The Breaking Point

Last night we ate dinner at the small restaurant here at our motel in Chennai.  Most of the things on the menu are Indian of course, but they did have a few Western choices.  Whitney ordered a cheeseburger and fries.  I have never seen a cheeseburger on a menu in India, ever.  I was happy for her that there was something she would like. 

When the cheeseburger came, Whitney took a giant bite, then her face turned bright red and she started sobbing.  She had taken such a giant bite that it made it sort of hard to cry and chew and tell us what was wrong all at the same time.  We finally understood that they had put green chilies in the hamburger meat.  Whitney was furious.  She kept repeating over and over, “I just wanted a cheeseburger, I just wanted a cheeseburger!”  She had reached her breaking point.

Everyone reaches a breaking point when they come to India, or travel to another culture where everything and everyone is unfamiliar.  I have seen adults do things in public that they would only normally do behind closed doors…like have a temper tantrum about having to wear pants instead of shorts.  Are the pants/shorts, or Whitney’s cheeseburger what is so important?  Nope.  It’s the sense of having everything that is yours taken away and replaced with something uncomfortable and unfamiliar.  It’s where the comforts you hoard at home are ripped away and all that’s left is the core of who you are. 

Who are you when all your vices are gone? 

I thought I had all that mastered until I came to India with my children.  Comforting them is easy at home.  If they get hurt, I can put ice on their boo-boo.  If they are hungry, they can eat something familiar and not even think about it.  When they are tired, they can go to their rooms and sleep.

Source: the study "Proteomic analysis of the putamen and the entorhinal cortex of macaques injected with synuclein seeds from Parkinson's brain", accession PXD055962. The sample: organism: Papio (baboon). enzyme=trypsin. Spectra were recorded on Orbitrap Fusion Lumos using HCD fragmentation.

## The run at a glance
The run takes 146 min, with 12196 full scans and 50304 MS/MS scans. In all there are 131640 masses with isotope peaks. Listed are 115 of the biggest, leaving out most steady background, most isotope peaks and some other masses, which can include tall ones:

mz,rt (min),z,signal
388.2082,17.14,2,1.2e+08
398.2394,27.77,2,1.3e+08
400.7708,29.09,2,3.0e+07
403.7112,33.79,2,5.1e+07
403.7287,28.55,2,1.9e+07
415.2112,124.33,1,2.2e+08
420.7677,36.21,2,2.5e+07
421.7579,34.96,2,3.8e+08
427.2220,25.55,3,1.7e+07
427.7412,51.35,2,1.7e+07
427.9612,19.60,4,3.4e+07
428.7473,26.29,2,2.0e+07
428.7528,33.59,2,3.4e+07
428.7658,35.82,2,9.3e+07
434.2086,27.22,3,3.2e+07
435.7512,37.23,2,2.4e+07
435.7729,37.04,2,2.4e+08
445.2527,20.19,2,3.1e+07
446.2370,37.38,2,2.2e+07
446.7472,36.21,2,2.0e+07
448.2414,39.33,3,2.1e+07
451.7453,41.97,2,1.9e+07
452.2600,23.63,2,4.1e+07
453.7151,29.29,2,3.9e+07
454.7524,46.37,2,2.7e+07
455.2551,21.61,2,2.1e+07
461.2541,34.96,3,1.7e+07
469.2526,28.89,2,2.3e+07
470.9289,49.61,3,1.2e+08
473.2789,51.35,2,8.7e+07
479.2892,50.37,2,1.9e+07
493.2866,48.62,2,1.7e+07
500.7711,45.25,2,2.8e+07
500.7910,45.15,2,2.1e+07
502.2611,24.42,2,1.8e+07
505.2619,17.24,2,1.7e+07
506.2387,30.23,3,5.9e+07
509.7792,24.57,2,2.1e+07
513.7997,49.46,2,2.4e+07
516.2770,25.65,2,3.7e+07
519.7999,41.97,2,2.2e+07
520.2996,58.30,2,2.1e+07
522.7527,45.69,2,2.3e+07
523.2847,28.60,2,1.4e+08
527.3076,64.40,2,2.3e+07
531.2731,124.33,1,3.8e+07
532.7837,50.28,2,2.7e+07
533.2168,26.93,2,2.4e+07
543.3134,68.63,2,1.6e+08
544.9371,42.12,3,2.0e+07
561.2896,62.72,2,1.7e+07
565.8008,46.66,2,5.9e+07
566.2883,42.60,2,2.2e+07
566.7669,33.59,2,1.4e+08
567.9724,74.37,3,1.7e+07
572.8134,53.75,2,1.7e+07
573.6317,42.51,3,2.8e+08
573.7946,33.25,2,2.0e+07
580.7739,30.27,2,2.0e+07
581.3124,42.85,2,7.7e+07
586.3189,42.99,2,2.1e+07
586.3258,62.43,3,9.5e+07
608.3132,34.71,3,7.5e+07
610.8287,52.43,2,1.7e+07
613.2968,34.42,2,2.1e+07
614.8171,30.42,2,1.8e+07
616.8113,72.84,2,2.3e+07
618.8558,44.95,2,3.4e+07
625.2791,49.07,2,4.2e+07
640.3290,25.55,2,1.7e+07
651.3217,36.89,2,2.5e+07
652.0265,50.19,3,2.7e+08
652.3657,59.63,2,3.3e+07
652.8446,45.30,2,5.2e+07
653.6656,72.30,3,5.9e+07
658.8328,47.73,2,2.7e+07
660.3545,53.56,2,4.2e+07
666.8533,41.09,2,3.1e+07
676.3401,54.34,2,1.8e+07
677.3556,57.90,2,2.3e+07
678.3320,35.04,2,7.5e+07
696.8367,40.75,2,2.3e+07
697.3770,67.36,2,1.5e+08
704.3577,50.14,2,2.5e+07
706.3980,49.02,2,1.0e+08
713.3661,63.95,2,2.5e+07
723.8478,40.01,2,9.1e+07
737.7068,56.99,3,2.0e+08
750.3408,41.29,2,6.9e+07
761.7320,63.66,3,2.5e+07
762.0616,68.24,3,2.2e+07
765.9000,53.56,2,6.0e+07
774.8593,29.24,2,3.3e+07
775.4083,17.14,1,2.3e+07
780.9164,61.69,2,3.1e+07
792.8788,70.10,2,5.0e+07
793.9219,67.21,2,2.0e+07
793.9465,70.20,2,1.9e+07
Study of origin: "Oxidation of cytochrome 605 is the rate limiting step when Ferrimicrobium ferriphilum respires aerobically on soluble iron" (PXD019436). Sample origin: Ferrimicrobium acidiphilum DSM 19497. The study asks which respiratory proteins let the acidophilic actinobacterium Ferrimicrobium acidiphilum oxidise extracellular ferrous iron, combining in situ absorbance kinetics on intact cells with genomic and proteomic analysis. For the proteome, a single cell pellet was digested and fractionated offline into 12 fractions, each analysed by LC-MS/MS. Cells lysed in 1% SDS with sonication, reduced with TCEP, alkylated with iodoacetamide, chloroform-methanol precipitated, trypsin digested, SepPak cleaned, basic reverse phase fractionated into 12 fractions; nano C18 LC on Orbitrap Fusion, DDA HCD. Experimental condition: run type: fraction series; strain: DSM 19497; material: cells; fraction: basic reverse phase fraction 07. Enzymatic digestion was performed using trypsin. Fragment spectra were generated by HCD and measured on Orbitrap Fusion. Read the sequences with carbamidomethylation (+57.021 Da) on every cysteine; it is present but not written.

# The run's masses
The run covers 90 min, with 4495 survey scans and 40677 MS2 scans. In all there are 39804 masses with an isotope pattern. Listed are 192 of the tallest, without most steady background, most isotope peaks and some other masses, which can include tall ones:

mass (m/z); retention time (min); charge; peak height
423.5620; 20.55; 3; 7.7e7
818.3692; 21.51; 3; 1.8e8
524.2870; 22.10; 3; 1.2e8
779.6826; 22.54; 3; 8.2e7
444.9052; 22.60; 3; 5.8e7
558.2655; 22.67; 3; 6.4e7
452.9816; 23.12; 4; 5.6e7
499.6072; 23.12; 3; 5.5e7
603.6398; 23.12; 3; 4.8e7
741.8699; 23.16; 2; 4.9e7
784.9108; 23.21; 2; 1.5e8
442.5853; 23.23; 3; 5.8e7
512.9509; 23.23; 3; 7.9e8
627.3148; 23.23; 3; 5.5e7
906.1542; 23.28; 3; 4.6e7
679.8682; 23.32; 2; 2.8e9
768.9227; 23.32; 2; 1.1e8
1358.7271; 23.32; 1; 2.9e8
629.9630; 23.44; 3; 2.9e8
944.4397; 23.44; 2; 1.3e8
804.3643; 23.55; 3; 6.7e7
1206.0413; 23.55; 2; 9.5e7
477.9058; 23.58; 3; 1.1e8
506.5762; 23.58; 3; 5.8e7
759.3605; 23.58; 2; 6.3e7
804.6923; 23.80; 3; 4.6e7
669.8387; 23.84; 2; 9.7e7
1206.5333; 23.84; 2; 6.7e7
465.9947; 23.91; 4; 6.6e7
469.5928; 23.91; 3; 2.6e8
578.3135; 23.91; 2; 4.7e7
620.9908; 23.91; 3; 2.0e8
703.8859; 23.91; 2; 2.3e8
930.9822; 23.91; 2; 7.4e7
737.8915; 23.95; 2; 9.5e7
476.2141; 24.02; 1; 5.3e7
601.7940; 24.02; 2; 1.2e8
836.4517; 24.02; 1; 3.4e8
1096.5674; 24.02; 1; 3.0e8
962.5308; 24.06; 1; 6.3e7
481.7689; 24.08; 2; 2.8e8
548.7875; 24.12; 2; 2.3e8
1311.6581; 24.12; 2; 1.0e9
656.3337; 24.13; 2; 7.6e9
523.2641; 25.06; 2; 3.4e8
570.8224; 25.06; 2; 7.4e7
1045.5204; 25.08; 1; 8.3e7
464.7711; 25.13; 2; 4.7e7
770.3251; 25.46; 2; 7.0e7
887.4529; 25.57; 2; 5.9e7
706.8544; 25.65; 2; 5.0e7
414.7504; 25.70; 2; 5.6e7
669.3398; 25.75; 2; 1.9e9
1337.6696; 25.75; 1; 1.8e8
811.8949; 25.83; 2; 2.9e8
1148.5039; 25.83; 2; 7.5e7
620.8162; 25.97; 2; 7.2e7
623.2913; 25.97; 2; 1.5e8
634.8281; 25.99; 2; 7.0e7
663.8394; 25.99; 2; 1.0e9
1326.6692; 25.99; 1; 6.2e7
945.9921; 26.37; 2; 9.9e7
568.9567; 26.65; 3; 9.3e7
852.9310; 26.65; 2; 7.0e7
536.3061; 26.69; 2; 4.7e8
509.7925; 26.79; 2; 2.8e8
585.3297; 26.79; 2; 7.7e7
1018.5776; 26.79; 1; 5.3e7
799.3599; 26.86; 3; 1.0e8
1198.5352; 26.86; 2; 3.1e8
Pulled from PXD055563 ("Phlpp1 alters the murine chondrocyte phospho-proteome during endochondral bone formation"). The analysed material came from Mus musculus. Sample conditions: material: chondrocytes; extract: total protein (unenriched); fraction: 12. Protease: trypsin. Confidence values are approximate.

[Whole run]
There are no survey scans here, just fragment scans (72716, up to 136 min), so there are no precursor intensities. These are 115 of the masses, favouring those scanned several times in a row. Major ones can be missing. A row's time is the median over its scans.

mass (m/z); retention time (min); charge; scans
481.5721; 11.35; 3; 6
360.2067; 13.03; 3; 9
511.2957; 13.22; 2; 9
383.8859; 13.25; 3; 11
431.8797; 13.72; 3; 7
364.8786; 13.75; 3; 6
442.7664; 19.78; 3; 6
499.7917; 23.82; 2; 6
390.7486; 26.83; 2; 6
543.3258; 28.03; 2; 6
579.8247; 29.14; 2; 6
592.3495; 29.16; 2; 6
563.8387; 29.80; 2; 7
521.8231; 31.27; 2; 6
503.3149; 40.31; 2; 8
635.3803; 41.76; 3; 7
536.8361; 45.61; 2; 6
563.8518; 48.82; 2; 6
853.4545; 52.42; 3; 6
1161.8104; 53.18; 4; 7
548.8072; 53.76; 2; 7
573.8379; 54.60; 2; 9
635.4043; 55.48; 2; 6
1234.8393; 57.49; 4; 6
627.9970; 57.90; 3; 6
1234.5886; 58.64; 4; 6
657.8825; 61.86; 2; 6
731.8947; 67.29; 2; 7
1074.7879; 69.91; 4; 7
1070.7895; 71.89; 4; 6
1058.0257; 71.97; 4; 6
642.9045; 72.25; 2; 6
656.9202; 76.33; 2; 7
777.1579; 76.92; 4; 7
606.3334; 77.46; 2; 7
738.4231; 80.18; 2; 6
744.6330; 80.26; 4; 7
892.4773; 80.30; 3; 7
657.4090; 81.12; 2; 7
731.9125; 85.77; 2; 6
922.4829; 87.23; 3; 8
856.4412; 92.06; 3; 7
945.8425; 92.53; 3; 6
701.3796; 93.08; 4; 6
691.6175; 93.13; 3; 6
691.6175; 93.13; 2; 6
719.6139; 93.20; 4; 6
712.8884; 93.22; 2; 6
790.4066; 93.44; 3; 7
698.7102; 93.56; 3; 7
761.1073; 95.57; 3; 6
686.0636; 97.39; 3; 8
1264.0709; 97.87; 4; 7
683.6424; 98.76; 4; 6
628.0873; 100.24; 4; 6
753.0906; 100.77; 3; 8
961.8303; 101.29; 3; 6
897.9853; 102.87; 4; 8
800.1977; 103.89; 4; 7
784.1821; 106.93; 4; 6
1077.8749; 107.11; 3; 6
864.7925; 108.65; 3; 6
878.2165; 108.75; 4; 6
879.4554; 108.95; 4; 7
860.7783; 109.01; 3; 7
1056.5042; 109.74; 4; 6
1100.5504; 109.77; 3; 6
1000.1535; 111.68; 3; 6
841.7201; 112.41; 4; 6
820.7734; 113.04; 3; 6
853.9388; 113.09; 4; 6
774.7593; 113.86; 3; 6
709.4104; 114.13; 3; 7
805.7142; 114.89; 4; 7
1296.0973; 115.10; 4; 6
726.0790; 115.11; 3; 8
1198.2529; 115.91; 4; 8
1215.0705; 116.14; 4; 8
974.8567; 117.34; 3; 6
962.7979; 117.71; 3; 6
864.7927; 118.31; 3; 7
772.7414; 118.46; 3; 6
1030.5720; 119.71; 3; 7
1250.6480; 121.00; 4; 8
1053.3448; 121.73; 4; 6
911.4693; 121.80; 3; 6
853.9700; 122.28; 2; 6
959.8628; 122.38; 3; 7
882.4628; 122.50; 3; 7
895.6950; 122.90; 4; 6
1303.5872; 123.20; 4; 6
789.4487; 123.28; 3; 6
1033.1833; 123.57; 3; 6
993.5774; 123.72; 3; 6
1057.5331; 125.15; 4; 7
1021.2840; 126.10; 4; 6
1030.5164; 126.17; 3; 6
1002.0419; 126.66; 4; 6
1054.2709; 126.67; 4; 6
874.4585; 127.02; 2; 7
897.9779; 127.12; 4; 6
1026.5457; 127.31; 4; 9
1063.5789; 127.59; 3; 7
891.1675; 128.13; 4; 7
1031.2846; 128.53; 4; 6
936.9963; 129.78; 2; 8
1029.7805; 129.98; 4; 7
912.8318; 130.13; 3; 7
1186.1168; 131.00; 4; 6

Here in India it’s a different story.  No ice, no familiar food, and not much sleep.

When we are so far away from home, the words, “The Lord is my shepherd, I have everything I need” play over and over in my mind.  I believe those words wholeheartedly, but I am having to remind myself of the truth of God’s word every morning when I wake up and every night when I am laying in my bed.

It is so comforting to know that I have a Heavenly Father watching over my every move, and knowing that He cares for my children more than I ever could. 

One thought on “The Breaking Point

  1. Please tell WHitney that I’ve cried over my food in a foreign country once too…just between us, I did it also once on a mission trip to Chicago – yes, big huge elephant tears over food! …in Chicago!
    I can SO relate to your feelings in this post – except for the heat. I bet you are tired of being so dependant on other people to just go about your day. I wonder if you can call Jill for a restaurant recommendation?
    As I was reading this post, I was picturing yuour fam at a restaurant eating, and in my visual mind, I saw God’s hand over your table, protecting you. What your fam is doing there – and the things the girls are learning is HUGE!
    Love you guys! Praying for you every day!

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